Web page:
mtendent;of.the Ashley Phosphate Company, (the respondent,) and proceeded to discharge the remaining 300 tons. Eight of the ten laydays had been consumed. The master was bound for two more days, and, by the custom oBhe port, he should discharge at least 70 tons per day. She got up the river on 21st, in a rain. The 22d is a public holiday by statute in South Carolina. This is not a lay-day. The case quoted by libelant (The Tangier, 23 How. 44) decides that Thanksgiving day was a lay-day. But that was a day of voluntary observance, not a holiday by statute. Besides this, the master and the consignees both agreed not to work on the twenty-second of February. On 23d and 24th the ship discharged 138 tons. On 25th, 26th, 28th, the rest of the cargo was discharged. The 27th was Sunday. For these three days the respondents must pay demurrage. Let decree be entered accordingly.
THE CHEROKEE. l
(lX8trict Court, D. South ()"airou,na. March
8ALVAGE-:SUIT TO RECOVER-PLEADING-AvERMENT OF OWNERBHIP.
In a suit for salvage, the libelant mUst allege specifically, and in a distinct article, who are the owners of the vessel alleged to have rendered the service in question. Ownership is, in a suit of this character, a material fact, and may become of essential importance to the respondent.
In Admiralty. Hearing on exceptions to libel. Mitchell, &: Smith, for BryOln &: Bryan, for respondent. SIMONTON, J. This is a motion, in the nature of a demurrer, as to the sufficiency of the libel. The libel begins in these words: "The libel of Thomas Young, owner of the steam-tug Monarch, of Charleston, for himself and all others, entitled against the S. S. Cherokee, in a cause of salvage, civil and maritime, alleges as follows: First;" etc. Nowhere in the allegations following this heading is it stated that Young is the owner of the tug Monarch; nor is his name mentioned or his ownership alluded to again. Upon this point respondent excepts to the libel. The ownership of the tug is a material fact, and it may pecome of essential importance in the protection of the respondent in obeying the decree of the court in this case. It should therefore be alleged in a distinct article, (Rule 23d, Adm.,) so that respondent may traverse it, if he be so advised, or at least may require proof of it. Even if this has not been adopted as the universal it is better pleading, Rnd this will be observed hereafter within this jurisdiction. It conforms to the opinion of the supreme court in McKinlay v. Morrish, 21 How. 343. The libelant will amend his libel to meet this objection.
Reported by Theodore M. Etting, Esq., of the Philadelphia bar.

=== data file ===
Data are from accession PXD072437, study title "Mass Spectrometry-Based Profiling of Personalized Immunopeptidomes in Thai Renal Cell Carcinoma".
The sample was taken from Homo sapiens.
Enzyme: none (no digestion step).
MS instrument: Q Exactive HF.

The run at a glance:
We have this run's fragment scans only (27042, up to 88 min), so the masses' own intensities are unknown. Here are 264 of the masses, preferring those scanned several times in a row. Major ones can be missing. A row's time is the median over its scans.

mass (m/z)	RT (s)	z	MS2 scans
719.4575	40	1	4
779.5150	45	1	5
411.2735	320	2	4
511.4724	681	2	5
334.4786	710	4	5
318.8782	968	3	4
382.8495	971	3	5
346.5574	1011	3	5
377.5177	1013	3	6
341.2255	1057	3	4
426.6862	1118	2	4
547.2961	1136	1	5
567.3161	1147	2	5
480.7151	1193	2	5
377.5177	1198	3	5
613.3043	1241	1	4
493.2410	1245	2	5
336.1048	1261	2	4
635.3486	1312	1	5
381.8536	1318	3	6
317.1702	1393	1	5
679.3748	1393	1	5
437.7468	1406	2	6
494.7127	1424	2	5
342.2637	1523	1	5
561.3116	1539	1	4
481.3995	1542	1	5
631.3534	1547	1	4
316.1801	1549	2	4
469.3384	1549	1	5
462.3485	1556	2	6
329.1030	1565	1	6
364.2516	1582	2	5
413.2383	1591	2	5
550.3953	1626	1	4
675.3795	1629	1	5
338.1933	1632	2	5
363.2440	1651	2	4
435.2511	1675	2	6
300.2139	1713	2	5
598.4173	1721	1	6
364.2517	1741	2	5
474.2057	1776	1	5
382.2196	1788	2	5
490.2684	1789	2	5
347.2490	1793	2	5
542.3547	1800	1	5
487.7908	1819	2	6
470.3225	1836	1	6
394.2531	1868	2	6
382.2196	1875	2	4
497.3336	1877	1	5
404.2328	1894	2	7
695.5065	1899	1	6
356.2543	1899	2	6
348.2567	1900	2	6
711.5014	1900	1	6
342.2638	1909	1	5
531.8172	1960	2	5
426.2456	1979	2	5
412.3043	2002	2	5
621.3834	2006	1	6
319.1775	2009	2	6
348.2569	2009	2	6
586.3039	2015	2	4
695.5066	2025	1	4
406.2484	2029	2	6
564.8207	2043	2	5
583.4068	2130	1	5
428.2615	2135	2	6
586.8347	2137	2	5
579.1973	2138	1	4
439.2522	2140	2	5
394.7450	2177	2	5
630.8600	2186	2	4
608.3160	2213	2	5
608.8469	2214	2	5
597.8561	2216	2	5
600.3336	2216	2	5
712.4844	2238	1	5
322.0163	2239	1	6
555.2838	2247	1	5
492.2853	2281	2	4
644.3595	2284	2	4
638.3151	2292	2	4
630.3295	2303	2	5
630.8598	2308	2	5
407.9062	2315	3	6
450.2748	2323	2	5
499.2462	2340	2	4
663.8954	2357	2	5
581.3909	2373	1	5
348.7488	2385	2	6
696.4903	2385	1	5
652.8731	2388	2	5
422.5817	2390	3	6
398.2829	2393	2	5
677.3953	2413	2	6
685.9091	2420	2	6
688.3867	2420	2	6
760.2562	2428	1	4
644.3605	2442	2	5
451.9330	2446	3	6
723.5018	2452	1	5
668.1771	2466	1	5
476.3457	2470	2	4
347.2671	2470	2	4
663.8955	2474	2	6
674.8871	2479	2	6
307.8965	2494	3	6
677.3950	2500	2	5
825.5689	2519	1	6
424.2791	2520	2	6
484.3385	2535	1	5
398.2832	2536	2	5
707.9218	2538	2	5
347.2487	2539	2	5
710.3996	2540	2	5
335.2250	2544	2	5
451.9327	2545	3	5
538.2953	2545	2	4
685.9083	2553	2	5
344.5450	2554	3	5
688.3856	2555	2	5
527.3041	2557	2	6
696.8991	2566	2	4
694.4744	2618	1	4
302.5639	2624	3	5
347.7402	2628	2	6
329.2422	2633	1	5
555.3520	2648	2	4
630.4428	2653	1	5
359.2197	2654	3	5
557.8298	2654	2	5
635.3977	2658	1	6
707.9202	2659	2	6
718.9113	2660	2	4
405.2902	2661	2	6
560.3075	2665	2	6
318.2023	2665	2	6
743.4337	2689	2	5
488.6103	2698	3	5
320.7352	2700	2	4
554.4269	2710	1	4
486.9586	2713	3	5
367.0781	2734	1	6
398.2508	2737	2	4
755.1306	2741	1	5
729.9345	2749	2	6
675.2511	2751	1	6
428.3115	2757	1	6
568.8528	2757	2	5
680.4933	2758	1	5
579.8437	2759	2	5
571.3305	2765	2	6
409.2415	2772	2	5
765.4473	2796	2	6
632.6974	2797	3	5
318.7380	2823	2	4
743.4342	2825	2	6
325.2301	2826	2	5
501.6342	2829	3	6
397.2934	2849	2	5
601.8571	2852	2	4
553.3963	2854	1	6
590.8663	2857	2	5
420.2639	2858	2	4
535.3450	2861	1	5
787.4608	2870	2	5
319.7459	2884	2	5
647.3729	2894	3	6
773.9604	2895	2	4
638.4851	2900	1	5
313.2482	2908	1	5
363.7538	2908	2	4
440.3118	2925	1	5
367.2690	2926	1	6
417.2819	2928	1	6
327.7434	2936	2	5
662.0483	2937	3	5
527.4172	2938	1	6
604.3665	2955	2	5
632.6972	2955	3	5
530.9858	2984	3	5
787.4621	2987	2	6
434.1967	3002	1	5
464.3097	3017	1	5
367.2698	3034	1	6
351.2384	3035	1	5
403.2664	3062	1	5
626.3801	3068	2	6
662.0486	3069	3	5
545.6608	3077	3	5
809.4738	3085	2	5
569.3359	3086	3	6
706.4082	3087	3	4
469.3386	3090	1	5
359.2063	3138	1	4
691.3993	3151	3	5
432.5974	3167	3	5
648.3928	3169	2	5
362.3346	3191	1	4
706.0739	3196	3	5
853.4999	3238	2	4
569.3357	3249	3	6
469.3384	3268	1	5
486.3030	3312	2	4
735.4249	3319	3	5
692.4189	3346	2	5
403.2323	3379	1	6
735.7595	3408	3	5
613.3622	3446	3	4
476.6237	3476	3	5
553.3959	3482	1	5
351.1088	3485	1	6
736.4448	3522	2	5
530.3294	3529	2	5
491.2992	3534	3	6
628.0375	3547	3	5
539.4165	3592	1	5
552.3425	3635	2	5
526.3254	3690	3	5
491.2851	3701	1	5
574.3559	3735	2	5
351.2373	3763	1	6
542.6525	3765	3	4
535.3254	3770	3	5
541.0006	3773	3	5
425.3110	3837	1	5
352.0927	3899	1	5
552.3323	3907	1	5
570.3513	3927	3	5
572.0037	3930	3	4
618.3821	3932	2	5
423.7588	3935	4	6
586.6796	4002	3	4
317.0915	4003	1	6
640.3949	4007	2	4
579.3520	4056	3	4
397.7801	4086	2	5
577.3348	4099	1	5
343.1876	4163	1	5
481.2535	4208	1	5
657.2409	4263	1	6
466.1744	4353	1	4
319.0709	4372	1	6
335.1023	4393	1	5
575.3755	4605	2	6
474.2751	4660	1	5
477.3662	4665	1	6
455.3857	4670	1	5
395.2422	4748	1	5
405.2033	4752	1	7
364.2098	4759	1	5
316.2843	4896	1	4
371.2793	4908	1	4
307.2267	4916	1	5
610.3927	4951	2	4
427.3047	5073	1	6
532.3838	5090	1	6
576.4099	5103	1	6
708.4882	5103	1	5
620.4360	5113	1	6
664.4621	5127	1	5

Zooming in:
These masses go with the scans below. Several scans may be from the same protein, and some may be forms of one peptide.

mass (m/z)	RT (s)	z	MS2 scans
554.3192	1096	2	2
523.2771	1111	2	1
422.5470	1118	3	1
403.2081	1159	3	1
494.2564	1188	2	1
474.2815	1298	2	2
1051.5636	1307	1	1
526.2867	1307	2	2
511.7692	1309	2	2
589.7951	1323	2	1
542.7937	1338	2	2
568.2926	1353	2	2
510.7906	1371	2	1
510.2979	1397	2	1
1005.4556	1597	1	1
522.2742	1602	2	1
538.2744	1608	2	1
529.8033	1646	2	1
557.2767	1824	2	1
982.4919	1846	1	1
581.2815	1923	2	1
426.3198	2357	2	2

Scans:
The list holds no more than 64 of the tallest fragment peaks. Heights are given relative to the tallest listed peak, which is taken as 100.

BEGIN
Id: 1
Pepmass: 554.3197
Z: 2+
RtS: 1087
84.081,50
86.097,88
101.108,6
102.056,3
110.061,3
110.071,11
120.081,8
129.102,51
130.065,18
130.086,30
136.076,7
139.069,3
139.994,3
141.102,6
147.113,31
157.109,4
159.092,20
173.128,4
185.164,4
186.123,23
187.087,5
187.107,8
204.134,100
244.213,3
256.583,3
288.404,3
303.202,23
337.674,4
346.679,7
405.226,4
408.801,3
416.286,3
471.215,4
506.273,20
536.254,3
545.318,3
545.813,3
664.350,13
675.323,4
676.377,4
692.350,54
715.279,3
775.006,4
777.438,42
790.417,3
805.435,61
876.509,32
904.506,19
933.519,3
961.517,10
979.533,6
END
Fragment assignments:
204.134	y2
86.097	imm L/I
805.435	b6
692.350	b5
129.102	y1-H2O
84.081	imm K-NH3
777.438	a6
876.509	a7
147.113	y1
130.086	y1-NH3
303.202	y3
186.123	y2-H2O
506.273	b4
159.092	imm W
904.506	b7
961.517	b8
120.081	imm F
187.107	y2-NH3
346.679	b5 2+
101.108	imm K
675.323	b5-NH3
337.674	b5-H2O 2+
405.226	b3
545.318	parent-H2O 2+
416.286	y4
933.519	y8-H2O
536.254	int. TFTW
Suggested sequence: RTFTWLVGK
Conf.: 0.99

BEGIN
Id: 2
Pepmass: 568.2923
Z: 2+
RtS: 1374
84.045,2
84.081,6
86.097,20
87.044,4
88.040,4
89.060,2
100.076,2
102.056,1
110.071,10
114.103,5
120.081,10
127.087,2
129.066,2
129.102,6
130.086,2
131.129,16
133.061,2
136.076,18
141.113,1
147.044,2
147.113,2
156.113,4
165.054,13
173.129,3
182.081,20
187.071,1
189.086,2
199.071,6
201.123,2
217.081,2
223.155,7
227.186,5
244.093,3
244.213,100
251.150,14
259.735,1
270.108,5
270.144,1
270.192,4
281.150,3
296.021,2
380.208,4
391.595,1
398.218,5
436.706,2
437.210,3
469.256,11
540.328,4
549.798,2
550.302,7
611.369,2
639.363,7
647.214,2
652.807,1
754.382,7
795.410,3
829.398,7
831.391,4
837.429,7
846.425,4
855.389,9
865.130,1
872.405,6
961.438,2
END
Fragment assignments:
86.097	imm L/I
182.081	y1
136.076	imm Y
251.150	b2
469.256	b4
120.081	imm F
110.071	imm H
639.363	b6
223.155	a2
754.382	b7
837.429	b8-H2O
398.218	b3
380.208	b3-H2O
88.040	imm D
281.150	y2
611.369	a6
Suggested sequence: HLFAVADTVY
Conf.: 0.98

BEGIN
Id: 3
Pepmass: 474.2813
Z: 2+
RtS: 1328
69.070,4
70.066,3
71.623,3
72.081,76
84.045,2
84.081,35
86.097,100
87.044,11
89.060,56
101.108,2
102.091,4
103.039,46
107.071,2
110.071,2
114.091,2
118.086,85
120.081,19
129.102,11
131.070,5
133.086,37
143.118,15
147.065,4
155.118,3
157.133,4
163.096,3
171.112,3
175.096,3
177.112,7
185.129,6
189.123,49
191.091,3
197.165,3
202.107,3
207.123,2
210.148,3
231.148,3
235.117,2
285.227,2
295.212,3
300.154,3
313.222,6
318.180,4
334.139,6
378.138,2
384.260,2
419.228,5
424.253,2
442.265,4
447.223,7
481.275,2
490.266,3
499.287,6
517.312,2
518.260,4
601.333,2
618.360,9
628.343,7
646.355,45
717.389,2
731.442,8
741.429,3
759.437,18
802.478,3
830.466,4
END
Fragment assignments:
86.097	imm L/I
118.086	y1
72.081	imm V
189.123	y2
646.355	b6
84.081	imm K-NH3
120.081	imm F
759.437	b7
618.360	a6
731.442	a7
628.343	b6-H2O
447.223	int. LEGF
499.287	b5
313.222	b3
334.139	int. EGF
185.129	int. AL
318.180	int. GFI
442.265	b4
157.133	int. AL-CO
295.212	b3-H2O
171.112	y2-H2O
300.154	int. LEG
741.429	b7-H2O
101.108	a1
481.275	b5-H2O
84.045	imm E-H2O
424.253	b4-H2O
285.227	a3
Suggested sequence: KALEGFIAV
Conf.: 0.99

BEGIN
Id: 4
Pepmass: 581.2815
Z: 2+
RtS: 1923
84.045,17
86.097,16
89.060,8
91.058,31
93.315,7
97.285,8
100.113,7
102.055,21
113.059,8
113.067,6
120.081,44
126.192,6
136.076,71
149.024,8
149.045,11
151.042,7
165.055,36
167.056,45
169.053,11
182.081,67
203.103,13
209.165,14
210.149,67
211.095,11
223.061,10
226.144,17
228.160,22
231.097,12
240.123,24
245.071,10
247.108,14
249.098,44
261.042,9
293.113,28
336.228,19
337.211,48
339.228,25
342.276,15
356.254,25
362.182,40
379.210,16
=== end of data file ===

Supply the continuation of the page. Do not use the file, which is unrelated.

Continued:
(Oircuit Oourt. B. D. Ge<>r!1ia, E. D. 'February 22,1887.)
RJlMOVAL OF CAUSEs-REMAND BY CONSENT.
Where a removable suit has been properly removed under the act of March 3, 1875. from a state court into this court, the consent of parties cannot authorize this court to remand the.. cause to the state court. Motion to remand.
(ByllabUs by tM Court.)
Action on Note. Removed from state court. Denmark & Adams, for plaintiff. Garrard & Meldrim, for defendant.
SPEER J. This-is a motion to remand a cause to the state court by consent parties.. From the record it appears that the commenced his action against the defendant in the state superIOr court, on, a promissory note for $1,110.07, payable to F .. Stubbs or bearer. It is alleged in the declaration that, after Its matunty, "indorsed, duly assigned, transferred, and delivered" the note to the' plaintiff, a non-resident. The 4efendant filed, with other pleas, a plea in the state court, alleging that the plaintiff is not, and never was, the true owner of thE) note suedon, and that it is necessary, for the protection of the defendant, that the title of the holder of note be inquired into. The plaintiff then had the'cause removed to this court, under the act of March 3,1875, alleging in his petition that,atthe time the action was commenced, he was,and still is, a citizen of the state of South Carolina, and the defendant a citizen of the state of Georgia. The transcript of the record from the state court was filed in the clerk's office of this court, June 25, 1888. An order in the following terms, and signed by counsel for both parties, is now presented to the court for its signature: "Upon motion and consent plaintiff and defendant, it is ordered by the court that said cause be. and the sarne is hereby remanded, to the state court." I do not think this the authority to make the order. When a cause is properly .removed to this jurisdiction, under the act of March 3, 1875, the jurisdiction of the, state court is finally determined.' It ceases to exist. Further proceedings by it would be coram non judice. New York Silk Manufg Co. v. Second Nat. Bank, 10 Fed. Rep. 204; Shaft v. Phamix Mut. Life Ins. Co., 67 N. Y. 544. The authorization to remove a cause from the federal to the state court is expressed as follows: "Where it shall be made to appear, to the satisfaction of said circuit court, at any time after such suit has been removed thereto, that such suit does not really and substantially involve a dispute or controversy properly within the. jurisdiction of said circuit court, or that the parties to said suit have been improperly or collusively made or joined. either as plaintiffs or defendants, for the purpose of creating a case cognizable or removable under this act, the said court shall proceed no further therein, but shall dismiss or remand it to the court from which it was removed. as justice may require." Act March 3, 1875, § 5, (18 St. U. S. 470.) v .30F.no.9-41